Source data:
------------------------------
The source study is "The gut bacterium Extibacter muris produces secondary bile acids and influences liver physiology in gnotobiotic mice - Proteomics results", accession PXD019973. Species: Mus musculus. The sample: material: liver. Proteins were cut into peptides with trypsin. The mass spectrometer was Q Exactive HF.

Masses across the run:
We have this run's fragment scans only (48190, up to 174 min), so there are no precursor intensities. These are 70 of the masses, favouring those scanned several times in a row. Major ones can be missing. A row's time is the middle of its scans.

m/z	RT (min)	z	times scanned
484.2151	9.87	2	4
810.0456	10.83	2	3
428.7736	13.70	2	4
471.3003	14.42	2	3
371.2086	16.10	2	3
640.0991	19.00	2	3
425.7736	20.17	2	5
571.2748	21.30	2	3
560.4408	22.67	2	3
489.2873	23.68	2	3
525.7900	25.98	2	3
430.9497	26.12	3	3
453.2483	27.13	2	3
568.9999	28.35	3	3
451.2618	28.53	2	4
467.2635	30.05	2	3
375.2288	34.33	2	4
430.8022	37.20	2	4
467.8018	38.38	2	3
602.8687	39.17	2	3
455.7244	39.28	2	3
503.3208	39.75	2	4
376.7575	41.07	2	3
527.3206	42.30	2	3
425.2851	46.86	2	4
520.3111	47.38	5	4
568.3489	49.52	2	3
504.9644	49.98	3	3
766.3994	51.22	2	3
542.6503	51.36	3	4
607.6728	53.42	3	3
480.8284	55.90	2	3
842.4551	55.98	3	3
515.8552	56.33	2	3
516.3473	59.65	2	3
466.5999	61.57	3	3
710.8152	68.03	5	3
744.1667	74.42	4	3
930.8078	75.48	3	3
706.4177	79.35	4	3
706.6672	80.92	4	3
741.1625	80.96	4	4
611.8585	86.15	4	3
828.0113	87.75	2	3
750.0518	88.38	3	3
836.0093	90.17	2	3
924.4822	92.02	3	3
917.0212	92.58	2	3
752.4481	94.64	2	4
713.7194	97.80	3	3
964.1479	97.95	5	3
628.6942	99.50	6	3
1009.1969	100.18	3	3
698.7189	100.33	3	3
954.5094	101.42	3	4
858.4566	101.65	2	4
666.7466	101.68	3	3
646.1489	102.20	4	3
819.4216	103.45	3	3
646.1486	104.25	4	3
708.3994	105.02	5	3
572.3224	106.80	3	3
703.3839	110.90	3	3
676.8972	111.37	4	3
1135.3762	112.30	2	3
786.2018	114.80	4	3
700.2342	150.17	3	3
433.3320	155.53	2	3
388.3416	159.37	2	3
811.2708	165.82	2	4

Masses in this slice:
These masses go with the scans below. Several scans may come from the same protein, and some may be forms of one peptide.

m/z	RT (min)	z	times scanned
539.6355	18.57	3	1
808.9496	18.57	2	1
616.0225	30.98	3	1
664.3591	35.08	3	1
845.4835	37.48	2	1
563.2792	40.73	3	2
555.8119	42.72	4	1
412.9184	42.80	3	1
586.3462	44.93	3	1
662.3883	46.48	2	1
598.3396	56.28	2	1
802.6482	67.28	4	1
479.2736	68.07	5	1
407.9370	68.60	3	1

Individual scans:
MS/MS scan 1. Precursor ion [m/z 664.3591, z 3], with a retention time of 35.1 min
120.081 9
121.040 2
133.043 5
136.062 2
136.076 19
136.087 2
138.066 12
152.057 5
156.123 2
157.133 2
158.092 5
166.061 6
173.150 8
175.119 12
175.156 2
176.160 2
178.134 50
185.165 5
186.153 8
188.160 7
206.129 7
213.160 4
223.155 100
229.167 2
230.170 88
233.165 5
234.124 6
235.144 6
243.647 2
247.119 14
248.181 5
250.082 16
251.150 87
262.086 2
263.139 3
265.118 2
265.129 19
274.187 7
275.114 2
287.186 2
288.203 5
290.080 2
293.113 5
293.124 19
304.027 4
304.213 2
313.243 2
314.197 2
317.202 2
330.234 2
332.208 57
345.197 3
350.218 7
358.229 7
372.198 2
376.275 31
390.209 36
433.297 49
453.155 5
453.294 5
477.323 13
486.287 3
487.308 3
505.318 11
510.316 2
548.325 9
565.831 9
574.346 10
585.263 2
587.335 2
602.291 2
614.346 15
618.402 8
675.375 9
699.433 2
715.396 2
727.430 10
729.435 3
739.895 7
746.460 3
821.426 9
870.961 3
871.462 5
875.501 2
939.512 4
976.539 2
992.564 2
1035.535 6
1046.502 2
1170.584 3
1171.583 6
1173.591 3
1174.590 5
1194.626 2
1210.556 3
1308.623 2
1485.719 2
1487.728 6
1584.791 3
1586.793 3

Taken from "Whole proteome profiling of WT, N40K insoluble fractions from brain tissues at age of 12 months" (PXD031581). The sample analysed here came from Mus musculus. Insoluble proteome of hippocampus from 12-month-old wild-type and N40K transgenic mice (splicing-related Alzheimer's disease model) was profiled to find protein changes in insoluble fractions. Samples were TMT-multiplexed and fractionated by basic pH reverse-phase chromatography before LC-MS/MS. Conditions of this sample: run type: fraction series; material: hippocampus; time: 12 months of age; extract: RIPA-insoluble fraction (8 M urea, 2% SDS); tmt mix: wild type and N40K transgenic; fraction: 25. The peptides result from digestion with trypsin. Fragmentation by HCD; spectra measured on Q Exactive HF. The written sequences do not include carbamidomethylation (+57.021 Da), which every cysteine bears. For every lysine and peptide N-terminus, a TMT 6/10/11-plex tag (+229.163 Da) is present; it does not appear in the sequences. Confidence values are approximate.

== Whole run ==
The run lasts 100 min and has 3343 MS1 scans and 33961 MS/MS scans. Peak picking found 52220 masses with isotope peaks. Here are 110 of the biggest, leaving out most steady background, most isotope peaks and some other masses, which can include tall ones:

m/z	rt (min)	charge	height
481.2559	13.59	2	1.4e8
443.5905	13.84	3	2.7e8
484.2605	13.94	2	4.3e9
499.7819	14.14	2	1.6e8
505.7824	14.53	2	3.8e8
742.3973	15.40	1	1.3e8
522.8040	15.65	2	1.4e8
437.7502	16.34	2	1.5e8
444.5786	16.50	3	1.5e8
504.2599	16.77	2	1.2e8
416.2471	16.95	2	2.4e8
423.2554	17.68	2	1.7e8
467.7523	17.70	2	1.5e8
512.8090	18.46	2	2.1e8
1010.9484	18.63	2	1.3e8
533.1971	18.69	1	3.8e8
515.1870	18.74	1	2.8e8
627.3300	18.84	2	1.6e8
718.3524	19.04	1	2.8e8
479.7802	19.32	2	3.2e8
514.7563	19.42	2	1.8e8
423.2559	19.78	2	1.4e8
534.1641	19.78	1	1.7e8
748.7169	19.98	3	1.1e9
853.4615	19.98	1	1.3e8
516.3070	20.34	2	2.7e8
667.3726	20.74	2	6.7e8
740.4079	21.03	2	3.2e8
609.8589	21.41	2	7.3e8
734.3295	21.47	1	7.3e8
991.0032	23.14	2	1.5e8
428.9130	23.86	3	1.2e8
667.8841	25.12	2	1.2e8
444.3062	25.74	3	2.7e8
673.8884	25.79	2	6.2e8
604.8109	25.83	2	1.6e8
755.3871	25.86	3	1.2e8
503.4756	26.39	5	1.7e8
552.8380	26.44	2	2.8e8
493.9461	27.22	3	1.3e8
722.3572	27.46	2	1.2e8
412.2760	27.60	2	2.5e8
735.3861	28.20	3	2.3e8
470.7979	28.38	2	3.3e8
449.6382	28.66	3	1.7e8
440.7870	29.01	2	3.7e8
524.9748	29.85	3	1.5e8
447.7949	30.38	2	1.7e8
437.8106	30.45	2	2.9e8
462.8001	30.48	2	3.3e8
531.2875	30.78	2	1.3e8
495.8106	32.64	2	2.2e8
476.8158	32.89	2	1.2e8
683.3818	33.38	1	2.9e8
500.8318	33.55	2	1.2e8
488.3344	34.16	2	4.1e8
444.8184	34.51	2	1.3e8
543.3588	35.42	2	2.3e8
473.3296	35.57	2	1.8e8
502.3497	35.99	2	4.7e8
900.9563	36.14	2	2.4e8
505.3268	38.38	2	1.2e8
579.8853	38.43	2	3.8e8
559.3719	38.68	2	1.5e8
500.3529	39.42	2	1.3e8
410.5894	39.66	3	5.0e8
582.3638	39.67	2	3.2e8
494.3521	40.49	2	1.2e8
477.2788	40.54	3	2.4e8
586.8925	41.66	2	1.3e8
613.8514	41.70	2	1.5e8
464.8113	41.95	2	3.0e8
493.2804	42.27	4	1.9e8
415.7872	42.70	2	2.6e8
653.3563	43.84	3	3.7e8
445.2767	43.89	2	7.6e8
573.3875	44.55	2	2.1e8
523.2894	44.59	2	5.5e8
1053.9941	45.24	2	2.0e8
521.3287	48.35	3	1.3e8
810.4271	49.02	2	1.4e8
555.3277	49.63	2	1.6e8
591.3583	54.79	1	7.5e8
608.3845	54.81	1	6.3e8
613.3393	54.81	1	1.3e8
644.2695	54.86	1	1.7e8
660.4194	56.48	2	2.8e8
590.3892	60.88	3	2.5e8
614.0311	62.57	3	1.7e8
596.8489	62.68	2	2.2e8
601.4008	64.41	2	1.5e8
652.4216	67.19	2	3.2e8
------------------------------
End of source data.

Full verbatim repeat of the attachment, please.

The source study is "The gut bacterium Extibacter muris produces secondary bile acids and influences liver physiology in gnotobiotic mice - Proteomics results", accession PXD019973. Species: Mus musculus. The sample: material: liver. Proteins were cut into peptides with trypsin. The mass spectrometer was Q Exactive HF.

Masses across the run:
We have this run's fragment scans only (48190, up to 174 min), so there are no precursor intensities. These are 70 of the masses, favouring those scanned several times in a row. Major ones can be missing. A row's time is the middle of its scans.

m/z	RT (min)	z	times scanned
484.2151	9.87	2	4
810.0456	10.83	2	3
428.7736	13.70	2	4
471.3003	14.42	2	3
371.2086	16.10	2	3
640.0991	19.00	2	3
425.7736	20.17	2	5
571.2748	21.30	2	3
560.4408	22.67	2	3
489.2873	23.68	2	3
525.7900	25.98	2	3
430.9497	26.12	3	3
453.2483	27.13	2	3
568.9999	28.35	3	3
451.2618	28.53	2	4
467.2635	30.05	2	3
375.2288	34.33	2	4
430.8022	37.20	2	4
467.8018	38.38	2	3
602.8687	39.17	2	3
455.7244	39.28	2	3
503.3208	39.75	2	4
376.7575	41.07	2	3
527.3206	42.30	2	3
425.2851	46.86	2	4
520.3111	47.38	5	4
568.3489	49.52	2	3
504.9644	49.98	3	3
766.3994	51.22	2	3
542.6503	51.36	3	4
607.6728	53.42	3	3
480.8284	55.90	2	3
842.4551	55.98	3	3
515.8552	56.33	2	3
516.3473	59.65	2	3
466.5999	61.57	3	3
710.8152	68.03	5	3
744.1667	74.42	4	3
930.8078	75.48	3	3
706.4177	79.35	4	3
706.6672	80.92	4	3
741.1625	80.96	4	4
611.8585	86.15	4	3
828.0113	87.75	2	3
750.0518	88.38	3	3
836.0093	90.17	2	3
924.4822	92.02	3	3
917.0212	92.58	2	3
752.4481	94.64	2	4
713.7194	97.80	3	3
964.1479	97.95	5	3
628.6942	99.50	6	3
1009.1969	100.18	3	3
698.7189	100.33	3	3
954.5094	101.42	3	4
858.4566	101.65	2	4
666.7466	101.68	3	3
646.1489	102.20	4	3
819.4216	103.45	3	3
646.1486	104.25	4	3
708.3994	105.02	5	3
572.3224	106.80	3	3
703.3839	110.90	3	3
676.8972	111.37	4	3
1135.3762	112.30	2	3
786.2018	114.80	4	3
700.2342	150.17	3	3
433.3320	155.53	2	3
388.3416	159.37	2	3
811.2708	165.82	2	4

Masses in this slice:
These masses go with the scans below. Several scans may come from the same protein, and some may be forms of one peptide.

m/z	RT (min)	z	times scanned
539.6355	18.57	3	1
808.9496	18.57	2	1
616.0225	30.98	3	1
664.3591	35.08	3	1
845.4835	37.48	2	1
563.2792	40.73	3	2
555.8119	42.72	4	1
412.9184	42.80	3	1
586.3462	44.93	3	1
662.3883	46.48	2	1
598.3396	56.28	2	1
802.6482	67.28	4	1
479.2736	68.07	5	1
407.9370	68.60	3	1

Individual scans:
MS/MS scan 1. Precursor ion [m/z 664.3591, z 3], with a retention time of 35.1 min
120.081 9
121.040 2
133.043 5
136.062 2
136.076 19
136.087 2
138.066 12
152.057 5
156.123 2
157.133 2
158.092 5
166.061 6
173.150 8
175.119 12
175.156 2
176.160 2
178.134 50
185.165 5
186.153 8
188.160 7
206.129 7
213.160 4
223.155 100
229.167 2
230.170 88
233.165 5
234.124 6
235.144 6
243.647 2
247.119 14
248.181 5
250.082 16
251.150 87
262.086 2
263.139 3
265.118 2
265.129 19
274.187 7
275.114 2
287.186 2
288.203 5
290.080 2
293.113 5
293.124 19
304.027 4
304.213 2
313.243 2
314.197 2
317.202 2
330.234 2
332.208 57
345.197 3
350.218 7
358.229 7
372.198 2
376.275 31
390.209 36
433.297 49
453.155 5
453.294 5
477.323 13
486.287 3
487.308 3
505.318 11
510.316 2
548.325 9
565.831 9
574.346 10
585.263 2
587.335 2
602.291 2
614.346 15
618.402 8
675.375 9
699.433 2
715.396 2
727.430 10
729.435 3
739.895 7
746.460 3
821.426 9
870.961 3
871.462 5
875.501 2
939.512 4
976.539 2
992.564 2
1035.535 6
1046.502 2
1170.584 3
1171.583 6
1173.591 3
1174.590 5
1194.626 2
1210.556 3
1308.623 2
1485.719 2
1487.728 6
1584.791 3
1586.793 3

Taken from "Whole proteome profiling of WT, N40K insoluble fractions from brain tissues at age of 12 months" (PXD031581). The sample analysed here came from Mus musculus. Insoluble proteome of hippocampus from 12-month-old wild-type and N40K transgenic mice (splicing-related Alzheimer's disease model) was profiled to find protein changes in insoluble fractions. Samples were TMT-multiplexed and fractionated by basic pH reverse-phase chromatography before LC-MS/MS. Conditions of this sample: run type: fraction series; material: hippocampus; time: 12 months of age; extract: RIPA-insoluble fraction (8 M urea, 2% SDS); tmt mix: wild type and N40K transgenic; fraction: 25. The peptides result from digestion with trypsin. Fragmentation by HCD; spectra measured on Q Exactive HF. The written sequences do not include carbamidomethylation (+57.021 Da), which every cysteine bears. For every lysine and peptide N-terminus, a TMT 6/10/11-plex tag (+229.163 Da) is present; it does not appear in the sequences. Confidence values are approximate.

== Whole run ==
The run lasts 100 min and has 3343 MS1 scans and 33961 MS/MS scans. Peak picking found 52220 masses with isotope peaks. Here are 110 of the biggest, leaving out most steady background, most isotope peaks and some other masses, which can include tall ones:

m/z	rt (min)	charge	height
481.2559	13.59	2	1.4e8
443.5905	13.84	3	2.7e8
484.2605	13.94	2	4.3e9
499.7819	14.14	2	1.6e8
505.7824	14.53	2	3.8e8
742.3973	15.40	1	1.3e8
522.8040	15.65	2	1.4e8
437.7502	16.34	2	1.5e8
444.5786	16.50	3	1.5e8
504.2599	16.77	2	1.2e8
416.2471	16.95	2	2.4e8
423.2554	17.68	2	1.7e8
467.7523	17.70	2	1.5e8
512.8090	18.46	2	2.1e8
1010.9484	18.63	2	1.3e8
533.1971	18.69	1	3.8e8
515.1870	18.74	1	2.8e8
627.3300	18.84	2	1.6e8
718.3524	19.04	1	2.8e8
479.7802	19.32	2	3.2e8
514.7563	19.42	2	1.8e8
423.2559	19.78	2	1.4e8
534.1641	19.78	1	1.7e8
748.7169	19.98	3	1.1e9
853.4615	19.98	1	1.3e8
516.3070	20.34	2	2.7e8
667.3726	20.74	2	6.7e8
740.4079	21.03	2	3.2e8
609.8589	21.41	2	7.3e8
734.3295	21.47	1	7.3e8
991.0032	23.14	2	1.5e8
428.9130	23.86	3	1.2e8
667.8841	25.12	2	1.2e8
444.3062	25.74	3	2.7e8
673.8884	25.79	2	6.2e8
604.8109	25.83	2	1.6e8
755.3871	25.86	3	1.2e8
503.4756	26.39	5	1.7e8
552.8380	26.44	2	2.8e8
493.9461	27.22	3	1.3e8
722.3572	27.46	2	1.2e8
412.2760	27.60	2	2.5e8
735.3861	28.20	3	2.3e8
470.7979	28.38	2	3.3e8
449.6382	28.66	3	1.7e8
440.7870	29.01	2	3.7e8
524.9748	29.85	3	1.5e8
447.7949	30.38	2	1.7e8
437.8106	30.45	2	2.9e8
462.8001	30.48	2	3.3e8
531.2875	30.78	2	1.3e8
495.8106	32.64	2	2.2e8
476.8158	32.89	2	1.2e8
683.3818	33.38	1	2.9e8
500.8318	33.55	2	1.2e8
488.3344	34.16	2	4.1e8
444.8184	34.51	2	1.3e8
543.3588	35.42	2	2.3e8
473.3296	35.57	2	1.8e8
502.3497	35.99	2	4.7e8
900.9563	36.14	2	2.4e8
505.3268	38.38	2	1.2e8
579.8853	38.43	2	3.8e8
559.3719	38.68	2	1.5e8
500.3529	39.42	2	1.3e8
410.5894	39.66	3	5.0e8
582.3638	39.67	2	3.2e8
494.3521	40.49	2	1.2e8
477.2788	40.54	3	2.4e8
586.8925	41.66	2	1.3e8
613.8514	41.70	2	1.5e8
464.8113	41.95	2	3.0e8
493.2804	42.27	4	1.9e8
415.7872	42.70	2	2.6e8
653.3563	43.84	3	3.7e8
445.2767	43.89	2	7.6e8
573.3875	44.55	2	2.1e8
523.2894	44.59	2	5.5e8
1053.9941	45.24	2	2.0e8
521.3287	48.35	3	1.3e8
810.4271	49.02	2	1.4e8
555.3277	49.63	2	1.6e8
591.3583	54.79	1	7.5e8
608.3845	54.81	1	6.3e8
613.3393	54.81	1	1.3e8
644.2695	54.86	1	1.7e8
660.4194	56.48	2	2.8e8
590.3892	60.88	3	2.5e8
614.0311	62.57	3	1.7e8
596.8489	62.68	2	2.2e8
601.4008	64.41	2	1.5e8
652.4216	67.19	2	3.2e8